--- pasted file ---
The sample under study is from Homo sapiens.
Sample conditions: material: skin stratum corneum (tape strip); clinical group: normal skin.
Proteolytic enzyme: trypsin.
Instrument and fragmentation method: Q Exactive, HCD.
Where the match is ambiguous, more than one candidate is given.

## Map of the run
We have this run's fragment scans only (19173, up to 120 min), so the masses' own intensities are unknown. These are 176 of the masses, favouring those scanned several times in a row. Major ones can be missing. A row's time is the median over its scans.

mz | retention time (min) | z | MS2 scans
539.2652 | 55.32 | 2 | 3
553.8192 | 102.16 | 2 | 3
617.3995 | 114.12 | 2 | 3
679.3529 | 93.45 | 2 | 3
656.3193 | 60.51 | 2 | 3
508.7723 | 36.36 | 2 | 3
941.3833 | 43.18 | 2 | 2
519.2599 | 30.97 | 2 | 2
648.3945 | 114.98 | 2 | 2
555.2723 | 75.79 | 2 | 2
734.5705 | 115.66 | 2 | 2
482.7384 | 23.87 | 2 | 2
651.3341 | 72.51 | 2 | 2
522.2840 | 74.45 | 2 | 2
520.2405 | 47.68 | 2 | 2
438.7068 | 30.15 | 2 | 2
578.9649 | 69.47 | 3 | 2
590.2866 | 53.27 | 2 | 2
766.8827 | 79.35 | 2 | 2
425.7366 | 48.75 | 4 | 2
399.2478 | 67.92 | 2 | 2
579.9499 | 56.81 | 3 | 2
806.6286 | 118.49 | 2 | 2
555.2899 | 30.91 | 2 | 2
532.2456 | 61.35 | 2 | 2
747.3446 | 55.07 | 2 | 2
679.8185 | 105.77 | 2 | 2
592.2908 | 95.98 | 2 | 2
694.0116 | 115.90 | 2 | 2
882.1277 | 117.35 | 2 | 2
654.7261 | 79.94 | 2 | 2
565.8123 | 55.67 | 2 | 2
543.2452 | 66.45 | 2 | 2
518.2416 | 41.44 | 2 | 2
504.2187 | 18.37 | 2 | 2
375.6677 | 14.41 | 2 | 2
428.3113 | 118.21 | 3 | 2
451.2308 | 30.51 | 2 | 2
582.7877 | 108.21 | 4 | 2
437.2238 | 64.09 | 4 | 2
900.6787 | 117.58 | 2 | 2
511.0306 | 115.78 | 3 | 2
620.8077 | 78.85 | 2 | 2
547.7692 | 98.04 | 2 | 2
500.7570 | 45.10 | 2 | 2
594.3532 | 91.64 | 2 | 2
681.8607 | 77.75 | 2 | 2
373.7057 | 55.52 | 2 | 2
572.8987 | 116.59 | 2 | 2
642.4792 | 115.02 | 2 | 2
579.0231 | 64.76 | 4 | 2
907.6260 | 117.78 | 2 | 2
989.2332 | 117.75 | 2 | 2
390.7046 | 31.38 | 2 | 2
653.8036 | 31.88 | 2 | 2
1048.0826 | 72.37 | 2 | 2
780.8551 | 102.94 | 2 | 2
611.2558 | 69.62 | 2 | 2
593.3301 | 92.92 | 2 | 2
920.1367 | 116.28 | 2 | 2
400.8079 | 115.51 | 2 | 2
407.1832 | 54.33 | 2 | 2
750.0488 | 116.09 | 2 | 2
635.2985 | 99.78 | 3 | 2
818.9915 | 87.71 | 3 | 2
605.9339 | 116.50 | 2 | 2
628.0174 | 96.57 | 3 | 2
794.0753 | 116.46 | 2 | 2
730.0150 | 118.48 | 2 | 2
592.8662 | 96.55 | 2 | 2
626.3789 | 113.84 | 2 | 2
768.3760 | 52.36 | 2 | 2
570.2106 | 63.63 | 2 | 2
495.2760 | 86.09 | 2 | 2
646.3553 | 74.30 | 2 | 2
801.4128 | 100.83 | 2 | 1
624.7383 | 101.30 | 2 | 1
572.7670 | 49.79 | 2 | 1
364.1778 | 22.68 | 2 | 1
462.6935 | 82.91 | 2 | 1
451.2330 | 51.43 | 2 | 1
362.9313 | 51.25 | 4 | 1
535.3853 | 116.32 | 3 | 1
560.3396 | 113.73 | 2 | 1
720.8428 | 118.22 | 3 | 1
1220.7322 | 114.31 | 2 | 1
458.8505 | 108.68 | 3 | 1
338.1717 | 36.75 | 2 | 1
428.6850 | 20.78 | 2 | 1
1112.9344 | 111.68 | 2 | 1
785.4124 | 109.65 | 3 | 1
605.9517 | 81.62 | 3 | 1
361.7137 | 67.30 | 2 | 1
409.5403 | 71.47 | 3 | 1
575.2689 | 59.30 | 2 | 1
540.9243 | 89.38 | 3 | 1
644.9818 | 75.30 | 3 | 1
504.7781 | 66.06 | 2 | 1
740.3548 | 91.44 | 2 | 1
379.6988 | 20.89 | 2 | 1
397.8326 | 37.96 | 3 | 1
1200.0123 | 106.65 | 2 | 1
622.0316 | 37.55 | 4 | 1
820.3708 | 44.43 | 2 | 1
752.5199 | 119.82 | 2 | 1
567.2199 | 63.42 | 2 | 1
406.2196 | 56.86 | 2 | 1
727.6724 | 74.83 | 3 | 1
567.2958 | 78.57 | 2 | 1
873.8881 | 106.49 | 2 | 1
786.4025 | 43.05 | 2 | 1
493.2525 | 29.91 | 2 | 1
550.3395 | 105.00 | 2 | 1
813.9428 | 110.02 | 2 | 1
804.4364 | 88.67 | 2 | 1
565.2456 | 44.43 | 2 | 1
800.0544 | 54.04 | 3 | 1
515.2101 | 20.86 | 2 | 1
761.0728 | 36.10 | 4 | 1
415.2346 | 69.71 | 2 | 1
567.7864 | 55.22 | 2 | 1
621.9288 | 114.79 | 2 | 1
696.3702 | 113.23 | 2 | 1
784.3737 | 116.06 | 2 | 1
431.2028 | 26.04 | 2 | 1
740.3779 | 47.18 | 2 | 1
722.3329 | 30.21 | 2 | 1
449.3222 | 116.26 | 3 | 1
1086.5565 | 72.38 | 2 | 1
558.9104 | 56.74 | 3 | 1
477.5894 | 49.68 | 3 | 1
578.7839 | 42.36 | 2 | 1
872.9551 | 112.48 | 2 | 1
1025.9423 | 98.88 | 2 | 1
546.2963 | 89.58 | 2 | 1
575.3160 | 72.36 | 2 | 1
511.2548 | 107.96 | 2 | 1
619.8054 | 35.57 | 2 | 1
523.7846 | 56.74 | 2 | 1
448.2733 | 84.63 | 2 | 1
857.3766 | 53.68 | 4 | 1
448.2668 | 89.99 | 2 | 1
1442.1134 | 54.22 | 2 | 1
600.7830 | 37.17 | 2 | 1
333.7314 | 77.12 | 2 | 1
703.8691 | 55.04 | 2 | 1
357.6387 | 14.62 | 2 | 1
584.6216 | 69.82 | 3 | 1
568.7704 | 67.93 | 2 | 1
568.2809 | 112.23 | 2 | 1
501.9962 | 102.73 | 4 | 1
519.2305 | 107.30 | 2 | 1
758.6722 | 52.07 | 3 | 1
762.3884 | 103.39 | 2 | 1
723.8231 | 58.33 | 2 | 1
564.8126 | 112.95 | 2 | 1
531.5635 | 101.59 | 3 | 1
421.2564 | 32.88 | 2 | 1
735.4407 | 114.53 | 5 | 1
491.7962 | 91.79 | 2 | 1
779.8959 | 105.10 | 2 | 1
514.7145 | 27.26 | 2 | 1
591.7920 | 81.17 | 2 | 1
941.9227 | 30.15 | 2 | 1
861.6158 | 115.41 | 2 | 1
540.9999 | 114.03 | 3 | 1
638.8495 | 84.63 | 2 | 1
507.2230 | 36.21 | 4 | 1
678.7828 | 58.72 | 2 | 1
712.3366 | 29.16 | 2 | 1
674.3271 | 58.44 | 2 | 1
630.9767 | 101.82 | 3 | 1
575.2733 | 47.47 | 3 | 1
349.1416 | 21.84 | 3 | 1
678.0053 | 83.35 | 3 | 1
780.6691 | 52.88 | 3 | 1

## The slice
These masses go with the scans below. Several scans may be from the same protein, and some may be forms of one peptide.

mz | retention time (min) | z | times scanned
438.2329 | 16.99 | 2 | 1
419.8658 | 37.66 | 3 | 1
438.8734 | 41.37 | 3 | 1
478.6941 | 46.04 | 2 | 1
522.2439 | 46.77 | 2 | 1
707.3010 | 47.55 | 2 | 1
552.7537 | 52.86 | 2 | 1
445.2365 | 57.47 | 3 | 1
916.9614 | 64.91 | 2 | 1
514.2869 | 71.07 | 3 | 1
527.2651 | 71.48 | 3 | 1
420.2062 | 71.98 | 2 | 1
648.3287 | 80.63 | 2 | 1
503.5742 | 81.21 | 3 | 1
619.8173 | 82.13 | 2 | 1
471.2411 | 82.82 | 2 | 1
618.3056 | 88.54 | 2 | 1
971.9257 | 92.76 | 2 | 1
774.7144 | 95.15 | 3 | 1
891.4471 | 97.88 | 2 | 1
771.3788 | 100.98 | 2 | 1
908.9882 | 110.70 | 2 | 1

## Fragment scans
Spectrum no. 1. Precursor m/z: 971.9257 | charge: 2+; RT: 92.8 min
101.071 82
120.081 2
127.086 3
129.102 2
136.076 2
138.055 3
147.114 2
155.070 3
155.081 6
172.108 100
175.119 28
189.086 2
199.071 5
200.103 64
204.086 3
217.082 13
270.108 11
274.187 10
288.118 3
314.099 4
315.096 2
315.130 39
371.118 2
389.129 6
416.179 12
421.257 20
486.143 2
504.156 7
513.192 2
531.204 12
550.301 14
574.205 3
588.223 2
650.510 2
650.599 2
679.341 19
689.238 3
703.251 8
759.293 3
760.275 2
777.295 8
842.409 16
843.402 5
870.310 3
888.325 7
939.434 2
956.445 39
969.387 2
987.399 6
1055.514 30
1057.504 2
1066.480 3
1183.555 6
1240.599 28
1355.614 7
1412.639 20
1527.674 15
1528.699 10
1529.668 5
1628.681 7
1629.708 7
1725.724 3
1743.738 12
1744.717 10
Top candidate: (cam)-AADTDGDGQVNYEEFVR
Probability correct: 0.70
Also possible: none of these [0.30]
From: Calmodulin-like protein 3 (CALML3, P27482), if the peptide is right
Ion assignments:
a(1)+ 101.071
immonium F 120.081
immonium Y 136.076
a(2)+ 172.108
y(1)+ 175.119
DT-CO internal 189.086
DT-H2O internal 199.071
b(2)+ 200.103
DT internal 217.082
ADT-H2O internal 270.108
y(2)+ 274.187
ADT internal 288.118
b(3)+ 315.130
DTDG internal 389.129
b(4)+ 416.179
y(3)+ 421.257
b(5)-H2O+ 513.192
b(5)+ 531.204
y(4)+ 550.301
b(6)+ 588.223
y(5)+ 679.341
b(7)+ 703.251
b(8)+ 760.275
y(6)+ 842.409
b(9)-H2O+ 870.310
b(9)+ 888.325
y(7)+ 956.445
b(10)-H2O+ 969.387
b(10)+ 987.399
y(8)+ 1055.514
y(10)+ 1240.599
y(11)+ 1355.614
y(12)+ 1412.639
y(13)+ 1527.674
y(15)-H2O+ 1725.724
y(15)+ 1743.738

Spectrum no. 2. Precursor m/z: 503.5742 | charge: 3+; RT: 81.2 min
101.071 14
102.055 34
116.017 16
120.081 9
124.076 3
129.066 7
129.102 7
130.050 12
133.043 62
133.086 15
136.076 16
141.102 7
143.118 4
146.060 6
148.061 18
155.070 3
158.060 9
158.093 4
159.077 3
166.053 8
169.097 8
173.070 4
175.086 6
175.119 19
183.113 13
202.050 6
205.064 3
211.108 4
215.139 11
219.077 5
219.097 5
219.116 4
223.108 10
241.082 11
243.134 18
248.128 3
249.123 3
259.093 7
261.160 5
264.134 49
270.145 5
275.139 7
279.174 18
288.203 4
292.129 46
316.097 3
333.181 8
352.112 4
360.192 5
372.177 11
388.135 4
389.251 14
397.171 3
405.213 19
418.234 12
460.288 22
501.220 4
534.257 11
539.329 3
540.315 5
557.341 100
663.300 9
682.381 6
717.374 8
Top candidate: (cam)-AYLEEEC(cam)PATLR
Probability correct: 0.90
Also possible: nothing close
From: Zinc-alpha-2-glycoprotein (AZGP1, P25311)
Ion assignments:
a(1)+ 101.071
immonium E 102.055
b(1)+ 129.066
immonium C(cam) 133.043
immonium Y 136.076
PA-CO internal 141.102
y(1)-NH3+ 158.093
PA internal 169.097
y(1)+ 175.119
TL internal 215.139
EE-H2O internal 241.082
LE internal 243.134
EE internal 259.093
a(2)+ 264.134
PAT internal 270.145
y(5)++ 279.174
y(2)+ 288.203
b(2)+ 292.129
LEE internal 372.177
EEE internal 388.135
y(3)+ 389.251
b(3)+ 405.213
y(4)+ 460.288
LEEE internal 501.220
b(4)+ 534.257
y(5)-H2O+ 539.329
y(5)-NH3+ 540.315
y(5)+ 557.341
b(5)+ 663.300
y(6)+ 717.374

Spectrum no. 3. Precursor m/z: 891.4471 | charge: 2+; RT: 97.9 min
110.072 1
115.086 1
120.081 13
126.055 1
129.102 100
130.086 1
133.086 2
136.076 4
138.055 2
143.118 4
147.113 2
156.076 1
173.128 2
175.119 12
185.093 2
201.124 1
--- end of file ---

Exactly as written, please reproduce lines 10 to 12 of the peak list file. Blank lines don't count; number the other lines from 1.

553.8192 | 102.16 | 2 | 3
617.3995 | 114.12 | 2 | 3
679.3529 | 93.45 | 2 | 3